Messenger Bots…The Good, The Bad & The Ugly
No it's not 1984…It's Messenger Bots…
Online messaging platforms such as Facebook Messenger, WhatsApp, Telegram, Skype and Slack have largely replaced the need to ever text anyone in real life.
Just recently I was having some building work done on one of my properties. My initial interaction with the builder was by text. But on completion of the work, he sent me some photos over WhatsApp. So now we communicate on WhatsApp! Will I ever text him again? Doubt it. The WhatsApp Rubicon has been crossed.
So broadly speaking, you probably ARE already ‘doing’ messenger marketing in some form in your business. If you ever message a customer or prospect via Facebook or WhatsApp, that counts. So Messenger marketing DOES have a role to play in your marketing communications.
But what role should it play, and should it replace any other channels?
A few years back, a high profile marketer I follow announced he was shutting down his email list in favour of Facebook Messenger. Within 3 months, he was back in my email inbox again!
Why? Well he never said. But my guess is that email is better suited to longer messages to people who better know you. Messenger is better suited to shorter interactive messages to people who have just found you online, and have specific questions they want answers to.
Email is for nurturing, educating and selling. Messenger is ideal for customer service updates and reminders.
What Are Messenger Bots
So email and Messenger are broadly speaking, different beasts. But how about SMS? Should you abandon SMS in favour of Messenger?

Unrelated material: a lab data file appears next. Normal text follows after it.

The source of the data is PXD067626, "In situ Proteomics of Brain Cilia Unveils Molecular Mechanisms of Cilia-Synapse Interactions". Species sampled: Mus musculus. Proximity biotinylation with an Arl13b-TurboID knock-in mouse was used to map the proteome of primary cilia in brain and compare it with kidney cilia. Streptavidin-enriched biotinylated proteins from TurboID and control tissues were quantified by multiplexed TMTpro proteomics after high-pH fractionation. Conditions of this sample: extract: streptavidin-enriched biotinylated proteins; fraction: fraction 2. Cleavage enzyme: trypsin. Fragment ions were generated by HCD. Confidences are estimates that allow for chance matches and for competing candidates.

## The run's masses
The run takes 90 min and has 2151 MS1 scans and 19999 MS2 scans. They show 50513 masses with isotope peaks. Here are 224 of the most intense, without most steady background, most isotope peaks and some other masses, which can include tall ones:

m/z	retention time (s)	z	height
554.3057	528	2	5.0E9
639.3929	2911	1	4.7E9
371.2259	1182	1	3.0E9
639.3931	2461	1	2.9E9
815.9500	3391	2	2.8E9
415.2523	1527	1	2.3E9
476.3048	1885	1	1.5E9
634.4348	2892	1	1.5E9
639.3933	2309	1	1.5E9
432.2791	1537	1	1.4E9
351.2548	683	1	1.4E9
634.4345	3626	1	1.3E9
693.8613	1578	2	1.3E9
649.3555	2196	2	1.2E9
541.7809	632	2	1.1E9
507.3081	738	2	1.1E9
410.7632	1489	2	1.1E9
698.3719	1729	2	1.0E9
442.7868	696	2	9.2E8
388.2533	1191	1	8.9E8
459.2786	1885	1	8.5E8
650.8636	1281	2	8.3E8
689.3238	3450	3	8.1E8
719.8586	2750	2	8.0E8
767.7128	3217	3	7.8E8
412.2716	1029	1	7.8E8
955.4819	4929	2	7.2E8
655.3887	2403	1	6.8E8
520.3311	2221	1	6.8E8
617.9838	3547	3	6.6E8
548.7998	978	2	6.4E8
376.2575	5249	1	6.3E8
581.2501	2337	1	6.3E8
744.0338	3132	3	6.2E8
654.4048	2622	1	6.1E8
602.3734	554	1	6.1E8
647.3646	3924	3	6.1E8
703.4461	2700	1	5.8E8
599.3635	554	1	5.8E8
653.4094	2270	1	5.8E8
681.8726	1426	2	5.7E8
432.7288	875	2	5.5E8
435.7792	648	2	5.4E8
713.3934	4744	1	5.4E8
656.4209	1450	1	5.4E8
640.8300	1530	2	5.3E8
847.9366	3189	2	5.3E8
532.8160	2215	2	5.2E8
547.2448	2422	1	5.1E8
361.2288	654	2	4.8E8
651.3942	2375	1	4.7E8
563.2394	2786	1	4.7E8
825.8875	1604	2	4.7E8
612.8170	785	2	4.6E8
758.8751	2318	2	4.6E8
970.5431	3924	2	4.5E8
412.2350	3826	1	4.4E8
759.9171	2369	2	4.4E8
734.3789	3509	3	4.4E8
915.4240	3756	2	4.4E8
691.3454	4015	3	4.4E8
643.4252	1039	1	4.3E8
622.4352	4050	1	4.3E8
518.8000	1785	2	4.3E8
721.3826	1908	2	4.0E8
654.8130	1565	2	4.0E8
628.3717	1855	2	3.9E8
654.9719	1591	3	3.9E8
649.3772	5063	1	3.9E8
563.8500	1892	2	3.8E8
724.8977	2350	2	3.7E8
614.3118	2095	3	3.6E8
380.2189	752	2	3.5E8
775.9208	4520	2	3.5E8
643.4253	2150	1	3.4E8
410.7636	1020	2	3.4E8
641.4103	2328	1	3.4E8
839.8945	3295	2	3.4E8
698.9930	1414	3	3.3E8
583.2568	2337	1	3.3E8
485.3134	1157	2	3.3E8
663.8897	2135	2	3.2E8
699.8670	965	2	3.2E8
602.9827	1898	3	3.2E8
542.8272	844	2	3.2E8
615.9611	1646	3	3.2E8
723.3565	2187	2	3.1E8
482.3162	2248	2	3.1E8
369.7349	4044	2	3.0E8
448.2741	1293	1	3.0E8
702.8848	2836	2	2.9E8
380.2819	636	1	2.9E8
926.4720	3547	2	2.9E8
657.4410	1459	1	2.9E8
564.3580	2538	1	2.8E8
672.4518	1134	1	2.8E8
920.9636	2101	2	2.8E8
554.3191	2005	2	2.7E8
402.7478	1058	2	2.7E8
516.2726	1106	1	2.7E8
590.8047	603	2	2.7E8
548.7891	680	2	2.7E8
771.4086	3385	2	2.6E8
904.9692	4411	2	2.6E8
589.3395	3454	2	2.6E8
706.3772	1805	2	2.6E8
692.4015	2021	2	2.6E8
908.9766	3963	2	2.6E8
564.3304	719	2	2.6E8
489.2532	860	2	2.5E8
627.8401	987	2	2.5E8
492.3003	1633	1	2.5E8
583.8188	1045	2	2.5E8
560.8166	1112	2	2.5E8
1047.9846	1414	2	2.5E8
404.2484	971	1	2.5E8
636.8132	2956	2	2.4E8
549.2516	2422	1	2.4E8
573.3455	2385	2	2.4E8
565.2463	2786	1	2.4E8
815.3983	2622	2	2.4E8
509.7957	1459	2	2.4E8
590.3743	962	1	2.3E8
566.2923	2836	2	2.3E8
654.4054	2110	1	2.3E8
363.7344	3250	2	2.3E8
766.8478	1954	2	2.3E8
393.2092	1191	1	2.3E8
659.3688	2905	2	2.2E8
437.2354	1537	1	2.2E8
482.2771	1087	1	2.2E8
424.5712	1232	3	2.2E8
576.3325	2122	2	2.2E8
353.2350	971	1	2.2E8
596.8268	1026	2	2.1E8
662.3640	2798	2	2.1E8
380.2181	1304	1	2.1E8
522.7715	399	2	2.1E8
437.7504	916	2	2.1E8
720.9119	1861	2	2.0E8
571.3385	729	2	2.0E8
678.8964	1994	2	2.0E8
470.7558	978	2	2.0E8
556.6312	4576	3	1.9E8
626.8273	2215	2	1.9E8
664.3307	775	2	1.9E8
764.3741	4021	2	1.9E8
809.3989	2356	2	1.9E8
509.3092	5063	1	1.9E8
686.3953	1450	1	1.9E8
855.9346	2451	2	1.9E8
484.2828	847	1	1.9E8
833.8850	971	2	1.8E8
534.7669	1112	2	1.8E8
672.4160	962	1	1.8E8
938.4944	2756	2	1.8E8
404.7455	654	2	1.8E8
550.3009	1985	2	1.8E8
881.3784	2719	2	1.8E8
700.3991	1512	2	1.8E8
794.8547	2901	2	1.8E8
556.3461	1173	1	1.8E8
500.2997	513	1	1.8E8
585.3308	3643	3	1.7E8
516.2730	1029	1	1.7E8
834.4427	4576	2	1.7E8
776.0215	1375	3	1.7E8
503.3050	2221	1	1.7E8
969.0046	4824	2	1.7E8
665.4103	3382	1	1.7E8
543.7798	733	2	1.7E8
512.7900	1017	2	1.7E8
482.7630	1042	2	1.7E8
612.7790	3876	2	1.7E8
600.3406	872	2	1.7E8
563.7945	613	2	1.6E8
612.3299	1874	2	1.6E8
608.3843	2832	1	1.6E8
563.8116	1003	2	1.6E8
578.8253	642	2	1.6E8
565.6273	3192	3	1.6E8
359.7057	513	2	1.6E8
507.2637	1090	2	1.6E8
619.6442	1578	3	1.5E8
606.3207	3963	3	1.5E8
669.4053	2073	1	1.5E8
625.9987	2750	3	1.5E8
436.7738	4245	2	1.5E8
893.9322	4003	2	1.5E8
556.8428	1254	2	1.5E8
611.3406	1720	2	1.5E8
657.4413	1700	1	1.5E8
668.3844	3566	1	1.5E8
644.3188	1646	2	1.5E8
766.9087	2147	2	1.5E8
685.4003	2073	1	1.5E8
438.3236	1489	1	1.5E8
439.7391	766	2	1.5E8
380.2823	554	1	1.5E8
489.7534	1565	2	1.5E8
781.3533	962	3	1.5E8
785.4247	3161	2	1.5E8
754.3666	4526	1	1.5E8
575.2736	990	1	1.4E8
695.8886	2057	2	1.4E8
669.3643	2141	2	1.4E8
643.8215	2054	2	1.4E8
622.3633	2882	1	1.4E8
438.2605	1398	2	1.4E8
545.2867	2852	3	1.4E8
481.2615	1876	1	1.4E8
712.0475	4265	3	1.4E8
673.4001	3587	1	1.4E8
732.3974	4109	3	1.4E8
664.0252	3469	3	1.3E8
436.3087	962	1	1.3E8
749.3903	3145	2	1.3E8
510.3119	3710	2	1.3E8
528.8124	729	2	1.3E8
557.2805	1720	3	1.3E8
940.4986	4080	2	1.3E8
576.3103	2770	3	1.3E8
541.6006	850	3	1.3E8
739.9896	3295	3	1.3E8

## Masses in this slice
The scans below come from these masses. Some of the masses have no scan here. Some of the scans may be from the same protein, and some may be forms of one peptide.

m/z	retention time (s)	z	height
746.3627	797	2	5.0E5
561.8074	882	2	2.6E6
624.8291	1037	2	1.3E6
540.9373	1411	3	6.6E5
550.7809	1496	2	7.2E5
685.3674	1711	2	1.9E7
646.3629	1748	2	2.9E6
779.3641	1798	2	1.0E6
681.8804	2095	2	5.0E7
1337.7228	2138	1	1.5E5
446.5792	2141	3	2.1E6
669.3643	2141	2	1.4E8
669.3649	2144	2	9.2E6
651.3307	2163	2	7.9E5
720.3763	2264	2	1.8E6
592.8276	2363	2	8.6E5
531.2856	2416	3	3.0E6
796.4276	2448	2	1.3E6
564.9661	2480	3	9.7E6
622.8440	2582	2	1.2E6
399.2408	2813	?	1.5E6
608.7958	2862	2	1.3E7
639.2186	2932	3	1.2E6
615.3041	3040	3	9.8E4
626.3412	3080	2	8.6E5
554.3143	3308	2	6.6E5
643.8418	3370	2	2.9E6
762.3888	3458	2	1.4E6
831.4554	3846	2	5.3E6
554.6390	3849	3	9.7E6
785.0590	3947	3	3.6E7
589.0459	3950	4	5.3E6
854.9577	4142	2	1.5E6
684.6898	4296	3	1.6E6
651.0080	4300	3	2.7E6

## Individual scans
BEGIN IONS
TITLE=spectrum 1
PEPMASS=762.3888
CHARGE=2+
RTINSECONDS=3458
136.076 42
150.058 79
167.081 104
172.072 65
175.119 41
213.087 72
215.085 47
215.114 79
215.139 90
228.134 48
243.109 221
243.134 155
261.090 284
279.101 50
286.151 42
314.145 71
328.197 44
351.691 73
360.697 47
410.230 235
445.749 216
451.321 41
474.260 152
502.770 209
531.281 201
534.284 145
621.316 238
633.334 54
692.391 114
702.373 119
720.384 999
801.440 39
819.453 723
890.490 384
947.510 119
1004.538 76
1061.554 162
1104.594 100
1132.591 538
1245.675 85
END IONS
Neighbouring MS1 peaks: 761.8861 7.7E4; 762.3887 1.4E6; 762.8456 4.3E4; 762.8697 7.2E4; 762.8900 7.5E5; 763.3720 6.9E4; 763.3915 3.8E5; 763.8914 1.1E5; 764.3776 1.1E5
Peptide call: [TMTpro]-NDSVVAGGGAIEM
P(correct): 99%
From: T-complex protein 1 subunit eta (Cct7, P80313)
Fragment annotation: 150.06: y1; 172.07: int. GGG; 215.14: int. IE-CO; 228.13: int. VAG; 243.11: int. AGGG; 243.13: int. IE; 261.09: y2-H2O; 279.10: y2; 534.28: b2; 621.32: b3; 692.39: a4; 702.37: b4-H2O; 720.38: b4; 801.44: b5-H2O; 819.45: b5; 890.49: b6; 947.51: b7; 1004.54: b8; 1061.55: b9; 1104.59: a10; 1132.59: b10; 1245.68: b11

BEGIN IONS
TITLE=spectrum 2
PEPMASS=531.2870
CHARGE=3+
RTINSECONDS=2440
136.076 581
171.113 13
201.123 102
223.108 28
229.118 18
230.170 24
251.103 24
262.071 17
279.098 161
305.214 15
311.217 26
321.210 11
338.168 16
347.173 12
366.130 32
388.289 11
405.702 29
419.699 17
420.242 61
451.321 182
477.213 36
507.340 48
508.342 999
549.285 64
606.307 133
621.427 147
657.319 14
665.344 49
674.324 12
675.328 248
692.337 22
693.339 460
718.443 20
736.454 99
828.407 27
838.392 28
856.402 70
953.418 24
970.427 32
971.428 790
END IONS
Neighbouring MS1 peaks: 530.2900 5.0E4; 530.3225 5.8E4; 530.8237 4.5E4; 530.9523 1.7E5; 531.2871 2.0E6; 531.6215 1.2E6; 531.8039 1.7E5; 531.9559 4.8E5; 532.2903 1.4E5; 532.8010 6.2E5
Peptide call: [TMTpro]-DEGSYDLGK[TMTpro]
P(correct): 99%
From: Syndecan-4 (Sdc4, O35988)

Generally the answer is no.
Not all your registrants will use the same Messenger platform (if they use one at all). But EVERY mobile device can reliably send and receive text messages.
If you use Messenger, you’ll also need your registrants to ‘double opt-in’ before you can message them. If they register online for your webinar, they’ll then need to sign up to your messages. It’s two steps.
Messenger also poses a problem of robustness. Facebook in particular like to change the rules about what you can send and how often. Facebook also ‘owns’ the data, not you. You might interact with a new contact for the first time on Messenger, but you want to get them OFF Messenger, and onto a platform you control.
I’ll admit, Messenger bots are more feature-rich than SMS. But from a marketer’s perspective I think they are some way down the priority list.
In my experience, the best way to follow-up with potential customers is by using a combination of email, SMS and direct mail.
Perhaps you have a Messenger bot on your website too, but ultimately the bot exists to gather data for the channels you actually control.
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